Several projects have been implemented or are under way to improve rail infrastructure in South Africa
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The inability of local rail infrastructure to attract sufficient revenue has led to a deficiency in the required sustaining capital necessary for its maintenance, says professional services consultancy WSP | Parsons Brinckerhoff infrastructure and transportation divisional director Vishaal Lutchman.
“There are insufficient fit-for-purpose capacity realisation models to meet the needs in Africa, and investment finance, banks and authorities have not been innovative enough to encourage such investment.”
Subsequently, rail infrastructure in all African countries is negatively affected, either in the sense that it is underused or that it is abandoned, he indicates.
Lutchman states that a number of factors lead to the poor maintenance of railway infrastructure. The enduring perception of Africa as being high risk, with an immature approach to investment, generally, is the one of these factors. Lutchman adds that a lack of mitigation of revenue risks and market volatility fuels this reality, contributing to this debilitating perception.
Lutchman notes that South Africa has the best rail infrastructure in Africa, averring that it will remain so for the foreseeable future.
Moreover, he says government is aiming to rectify a mounting state of poor maintenance in places through projects and investments aimed at increasing local rail capacity to transport people and goods in the form of dry bulk materials – the country’s predominant natural resource – from mines to ports.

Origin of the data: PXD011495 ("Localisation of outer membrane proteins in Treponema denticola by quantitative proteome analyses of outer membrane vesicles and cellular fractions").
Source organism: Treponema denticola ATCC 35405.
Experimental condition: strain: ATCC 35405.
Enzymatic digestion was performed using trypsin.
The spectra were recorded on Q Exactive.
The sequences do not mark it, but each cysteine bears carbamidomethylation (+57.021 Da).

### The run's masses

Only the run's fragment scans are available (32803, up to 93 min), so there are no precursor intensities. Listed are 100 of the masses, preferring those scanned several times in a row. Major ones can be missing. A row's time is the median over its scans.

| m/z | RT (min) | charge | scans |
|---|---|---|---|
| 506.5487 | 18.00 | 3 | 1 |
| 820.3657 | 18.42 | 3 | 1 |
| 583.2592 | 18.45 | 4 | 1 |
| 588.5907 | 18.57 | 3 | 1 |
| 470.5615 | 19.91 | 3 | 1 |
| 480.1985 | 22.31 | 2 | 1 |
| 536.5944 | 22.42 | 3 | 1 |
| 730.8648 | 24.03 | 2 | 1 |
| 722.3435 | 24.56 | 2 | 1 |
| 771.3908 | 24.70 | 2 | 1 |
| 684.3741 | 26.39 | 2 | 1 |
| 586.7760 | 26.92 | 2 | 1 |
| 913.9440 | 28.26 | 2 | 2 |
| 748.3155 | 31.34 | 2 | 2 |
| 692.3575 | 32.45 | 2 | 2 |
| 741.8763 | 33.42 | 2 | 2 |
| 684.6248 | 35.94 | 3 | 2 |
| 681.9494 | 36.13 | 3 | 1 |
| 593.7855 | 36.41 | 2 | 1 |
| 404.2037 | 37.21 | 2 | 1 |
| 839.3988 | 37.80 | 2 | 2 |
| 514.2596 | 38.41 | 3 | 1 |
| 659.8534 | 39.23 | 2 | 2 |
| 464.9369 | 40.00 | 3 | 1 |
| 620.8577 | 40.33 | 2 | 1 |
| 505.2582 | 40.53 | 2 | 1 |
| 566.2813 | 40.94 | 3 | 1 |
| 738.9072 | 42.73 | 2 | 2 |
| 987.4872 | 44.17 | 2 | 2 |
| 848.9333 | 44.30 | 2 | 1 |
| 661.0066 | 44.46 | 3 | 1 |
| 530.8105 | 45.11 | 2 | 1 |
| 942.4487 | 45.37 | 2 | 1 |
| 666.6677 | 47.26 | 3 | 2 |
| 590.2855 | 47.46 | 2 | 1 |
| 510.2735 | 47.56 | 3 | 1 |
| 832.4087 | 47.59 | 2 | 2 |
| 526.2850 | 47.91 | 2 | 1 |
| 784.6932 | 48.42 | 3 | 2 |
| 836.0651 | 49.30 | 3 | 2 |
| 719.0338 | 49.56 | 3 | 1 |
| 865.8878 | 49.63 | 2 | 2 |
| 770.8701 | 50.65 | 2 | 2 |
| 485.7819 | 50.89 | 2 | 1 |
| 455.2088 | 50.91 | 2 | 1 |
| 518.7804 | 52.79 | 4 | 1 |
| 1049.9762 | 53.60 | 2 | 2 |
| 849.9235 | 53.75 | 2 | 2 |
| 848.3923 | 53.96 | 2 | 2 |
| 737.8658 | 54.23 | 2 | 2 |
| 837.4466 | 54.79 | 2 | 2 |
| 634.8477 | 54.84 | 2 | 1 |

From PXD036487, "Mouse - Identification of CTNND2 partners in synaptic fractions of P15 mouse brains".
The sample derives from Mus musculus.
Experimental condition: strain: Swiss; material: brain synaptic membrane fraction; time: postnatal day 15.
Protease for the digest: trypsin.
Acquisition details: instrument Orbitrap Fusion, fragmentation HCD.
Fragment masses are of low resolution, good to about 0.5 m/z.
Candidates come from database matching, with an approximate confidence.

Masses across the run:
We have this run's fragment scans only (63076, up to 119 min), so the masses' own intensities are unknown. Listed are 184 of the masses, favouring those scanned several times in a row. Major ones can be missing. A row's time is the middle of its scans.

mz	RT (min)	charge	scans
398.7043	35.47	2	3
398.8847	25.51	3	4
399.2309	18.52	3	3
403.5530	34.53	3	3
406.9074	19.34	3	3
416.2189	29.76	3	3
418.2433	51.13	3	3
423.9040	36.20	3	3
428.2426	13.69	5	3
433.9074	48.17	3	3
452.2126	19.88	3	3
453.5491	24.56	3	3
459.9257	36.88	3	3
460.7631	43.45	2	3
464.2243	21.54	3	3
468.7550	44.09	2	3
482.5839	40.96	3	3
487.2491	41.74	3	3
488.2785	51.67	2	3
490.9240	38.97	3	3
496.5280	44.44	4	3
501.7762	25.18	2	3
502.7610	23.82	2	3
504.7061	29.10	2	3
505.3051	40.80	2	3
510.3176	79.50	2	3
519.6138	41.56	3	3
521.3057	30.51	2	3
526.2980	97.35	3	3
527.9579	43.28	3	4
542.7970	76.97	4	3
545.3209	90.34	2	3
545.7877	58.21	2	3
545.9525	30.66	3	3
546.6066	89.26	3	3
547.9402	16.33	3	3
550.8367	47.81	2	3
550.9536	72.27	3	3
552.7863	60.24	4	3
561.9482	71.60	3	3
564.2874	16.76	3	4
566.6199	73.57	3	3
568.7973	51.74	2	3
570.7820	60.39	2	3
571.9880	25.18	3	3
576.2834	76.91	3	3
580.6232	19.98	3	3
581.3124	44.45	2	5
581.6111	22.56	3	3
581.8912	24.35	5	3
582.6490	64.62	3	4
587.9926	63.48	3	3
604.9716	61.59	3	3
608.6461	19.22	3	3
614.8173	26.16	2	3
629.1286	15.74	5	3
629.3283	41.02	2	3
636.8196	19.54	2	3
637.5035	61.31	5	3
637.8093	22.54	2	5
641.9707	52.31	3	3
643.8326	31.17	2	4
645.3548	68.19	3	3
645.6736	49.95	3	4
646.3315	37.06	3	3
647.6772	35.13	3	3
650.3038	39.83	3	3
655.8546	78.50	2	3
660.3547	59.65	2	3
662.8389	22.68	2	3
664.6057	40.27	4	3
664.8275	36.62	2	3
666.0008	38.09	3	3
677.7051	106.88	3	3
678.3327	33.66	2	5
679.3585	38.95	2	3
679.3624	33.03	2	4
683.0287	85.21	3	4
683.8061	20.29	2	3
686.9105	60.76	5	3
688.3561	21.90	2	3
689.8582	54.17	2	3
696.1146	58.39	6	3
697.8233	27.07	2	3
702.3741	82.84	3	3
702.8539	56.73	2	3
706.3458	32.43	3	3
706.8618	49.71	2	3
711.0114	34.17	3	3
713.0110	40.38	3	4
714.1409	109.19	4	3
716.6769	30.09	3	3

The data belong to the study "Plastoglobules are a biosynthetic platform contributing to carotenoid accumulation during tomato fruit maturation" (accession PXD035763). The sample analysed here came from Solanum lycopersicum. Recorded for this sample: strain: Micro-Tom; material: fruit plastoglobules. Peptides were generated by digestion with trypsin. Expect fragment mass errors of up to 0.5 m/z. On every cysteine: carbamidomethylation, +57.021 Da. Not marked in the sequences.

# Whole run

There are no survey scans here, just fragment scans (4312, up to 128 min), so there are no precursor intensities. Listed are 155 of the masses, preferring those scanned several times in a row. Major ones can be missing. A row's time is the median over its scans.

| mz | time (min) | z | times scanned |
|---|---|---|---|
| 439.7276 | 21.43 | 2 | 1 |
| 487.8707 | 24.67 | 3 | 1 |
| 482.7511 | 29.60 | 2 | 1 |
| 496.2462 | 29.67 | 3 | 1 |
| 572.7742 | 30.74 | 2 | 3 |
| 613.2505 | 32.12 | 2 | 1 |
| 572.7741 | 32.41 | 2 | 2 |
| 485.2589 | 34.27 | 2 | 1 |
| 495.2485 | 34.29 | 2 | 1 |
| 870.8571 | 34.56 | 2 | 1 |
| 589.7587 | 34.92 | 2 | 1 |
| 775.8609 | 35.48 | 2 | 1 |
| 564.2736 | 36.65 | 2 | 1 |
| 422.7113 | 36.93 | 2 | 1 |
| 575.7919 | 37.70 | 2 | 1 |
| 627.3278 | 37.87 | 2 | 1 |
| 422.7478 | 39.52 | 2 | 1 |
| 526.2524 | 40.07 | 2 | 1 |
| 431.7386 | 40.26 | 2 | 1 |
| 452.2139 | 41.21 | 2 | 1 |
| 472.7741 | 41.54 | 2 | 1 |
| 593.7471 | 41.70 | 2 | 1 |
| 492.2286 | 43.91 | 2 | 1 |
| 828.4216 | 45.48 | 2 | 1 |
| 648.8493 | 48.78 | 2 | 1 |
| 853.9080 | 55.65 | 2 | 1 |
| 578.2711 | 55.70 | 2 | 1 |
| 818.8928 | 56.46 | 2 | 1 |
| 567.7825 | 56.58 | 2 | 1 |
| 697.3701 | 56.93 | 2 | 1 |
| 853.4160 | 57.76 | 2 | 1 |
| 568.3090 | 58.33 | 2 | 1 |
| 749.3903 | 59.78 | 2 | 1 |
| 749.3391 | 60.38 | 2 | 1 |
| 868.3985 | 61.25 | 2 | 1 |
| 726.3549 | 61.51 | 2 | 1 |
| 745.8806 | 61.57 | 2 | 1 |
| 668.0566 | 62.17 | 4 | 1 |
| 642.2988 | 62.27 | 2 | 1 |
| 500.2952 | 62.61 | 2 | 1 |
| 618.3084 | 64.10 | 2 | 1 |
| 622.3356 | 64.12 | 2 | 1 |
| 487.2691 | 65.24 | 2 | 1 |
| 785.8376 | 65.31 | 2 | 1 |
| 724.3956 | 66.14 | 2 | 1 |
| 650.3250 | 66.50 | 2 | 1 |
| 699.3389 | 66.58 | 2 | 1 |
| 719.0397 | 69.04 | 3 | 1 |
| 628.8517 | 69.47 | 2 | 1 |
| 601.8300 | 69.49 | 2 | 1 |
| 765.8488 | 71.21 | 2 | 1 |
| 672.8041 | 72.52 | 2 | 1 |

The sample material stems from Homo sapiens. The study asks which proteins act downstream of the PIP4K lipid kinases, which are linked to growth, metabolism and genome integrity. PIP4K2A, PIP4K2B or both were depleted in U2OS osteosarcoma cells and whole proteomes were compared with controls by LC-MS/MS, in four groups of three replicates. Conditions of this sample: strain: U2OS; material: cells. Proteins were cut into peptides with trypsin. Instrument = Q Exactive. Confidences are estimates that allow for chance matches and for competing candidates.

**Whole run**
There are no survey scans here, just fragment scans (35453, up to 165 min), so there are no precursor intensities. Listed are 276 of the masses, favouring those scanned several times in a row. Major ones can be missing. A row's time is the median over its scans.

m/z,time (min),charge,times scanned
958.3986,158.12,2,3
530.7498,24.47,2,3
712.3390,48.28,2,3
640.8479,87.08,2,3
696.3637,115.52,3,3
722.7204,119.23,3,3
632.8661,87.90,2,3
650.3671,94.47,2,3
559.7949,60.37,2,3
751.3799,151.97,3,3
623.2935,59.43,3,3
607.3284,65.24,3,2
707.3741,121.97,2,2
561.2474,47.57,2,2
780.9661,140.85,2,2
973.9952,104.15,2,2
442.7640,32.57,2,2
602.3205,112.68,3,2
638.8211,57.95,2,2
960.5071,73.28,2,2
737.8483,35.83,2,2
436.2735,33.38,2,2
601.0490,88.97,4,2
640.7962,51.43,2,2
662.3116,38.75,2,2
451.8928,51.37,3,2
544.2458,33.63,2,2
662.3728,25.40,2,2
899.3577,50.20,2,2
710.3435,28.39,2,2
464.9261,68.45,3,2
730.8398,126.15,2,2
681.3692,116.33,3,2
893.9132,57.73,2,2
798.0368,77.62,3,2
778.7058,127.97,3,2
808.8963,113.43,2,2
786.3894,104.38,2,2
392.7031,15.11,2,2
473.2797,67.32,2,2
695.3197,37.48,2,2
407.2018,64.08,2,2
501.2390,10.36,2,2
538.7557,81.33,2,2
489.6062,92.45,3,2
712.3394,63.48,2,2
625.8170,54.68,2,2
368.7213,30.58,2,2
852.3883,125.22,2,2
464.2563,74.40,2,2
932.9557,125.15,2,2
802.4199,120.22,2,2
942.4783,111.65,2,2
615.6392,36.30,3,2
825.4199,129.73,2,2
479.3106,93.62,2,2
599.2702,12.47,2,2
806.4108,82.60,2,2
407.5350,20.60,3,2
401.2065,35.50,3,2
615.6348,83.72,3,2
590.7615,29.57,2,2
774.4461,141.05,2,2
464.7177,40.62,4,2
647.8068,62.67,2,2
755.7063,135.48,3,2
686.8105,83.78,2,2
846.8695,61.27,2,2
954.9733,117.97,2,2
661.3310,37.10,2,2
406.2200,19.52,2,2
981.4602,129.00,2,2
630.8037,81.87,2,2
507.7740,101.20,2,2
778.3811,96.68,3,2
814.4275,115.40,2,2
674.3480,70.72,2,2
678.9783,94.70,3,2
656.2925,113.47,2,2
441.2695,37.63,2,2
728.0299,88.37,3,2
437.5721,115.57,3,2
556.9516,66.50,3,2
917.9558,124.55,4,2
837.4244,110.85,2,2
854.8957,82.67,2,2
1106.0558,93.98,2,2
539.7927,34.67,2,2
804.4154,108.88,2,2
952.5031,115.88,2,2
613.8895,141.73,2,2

However, Lutchman notes that this is partially hindered by lower commodity prices on the back of lower demand, which has prevented many capacity expansion projects and new investments from progressing past the planning phase.
As a solution, he notes, there are opportunities for government and business to collaborate and assist in facilitating business in this time of projected commodity sector growth, but that such endeavours fail because of flaws experienced in implementing existing policies.
However, Lutchman points out that several projects have avoided this pitfall and have been implemented or are under way to improve rail infrastructure in South Africa. He says that, in this regard, the country favours an integrated approach, simultaneously [meeting] customer demand while juggling volatile global economic systems.
For example, he says the development of the Tambo Springs Port, which involves the establishment of a major direct rail link between Tambo Springs and Durban harbour, in KwaZulu-Natal, is necessary to support container freight volume growth to the Port of Durban.
The capacity of the Sishen–Saldanha line has also been doubled, which Lutchman notes will allow for 87-million to 90-million tonnes a year through the Port of Saldanha.
He indicates that manganese handling facilities and associated rail facilities have been scaled back to comply with lower global demand.
Further, he notes that there is an ongoing extension of the rail service to the Port of Richards Bay, which includes the construction of the Overvaal double-line tunnel to support coal exports.
WSP is a global leader in the provision of advisory and deal structuring, and the technical capability to perform engineering designs, project feasibilities, construction monitoring and commissioning, Lutchman says.
The company is already leveraging these services and skills through its involvement in the roll-out of the secondary infrastructure required on site for rail infrastructure upgrade projects, providing capacity around which companies can plan future uptake, positioning themselves for future volumes, he adds.
With the implementation of these projects, Lutchman posits that the future of rail infrastructure in South Africa is “bright and bold”.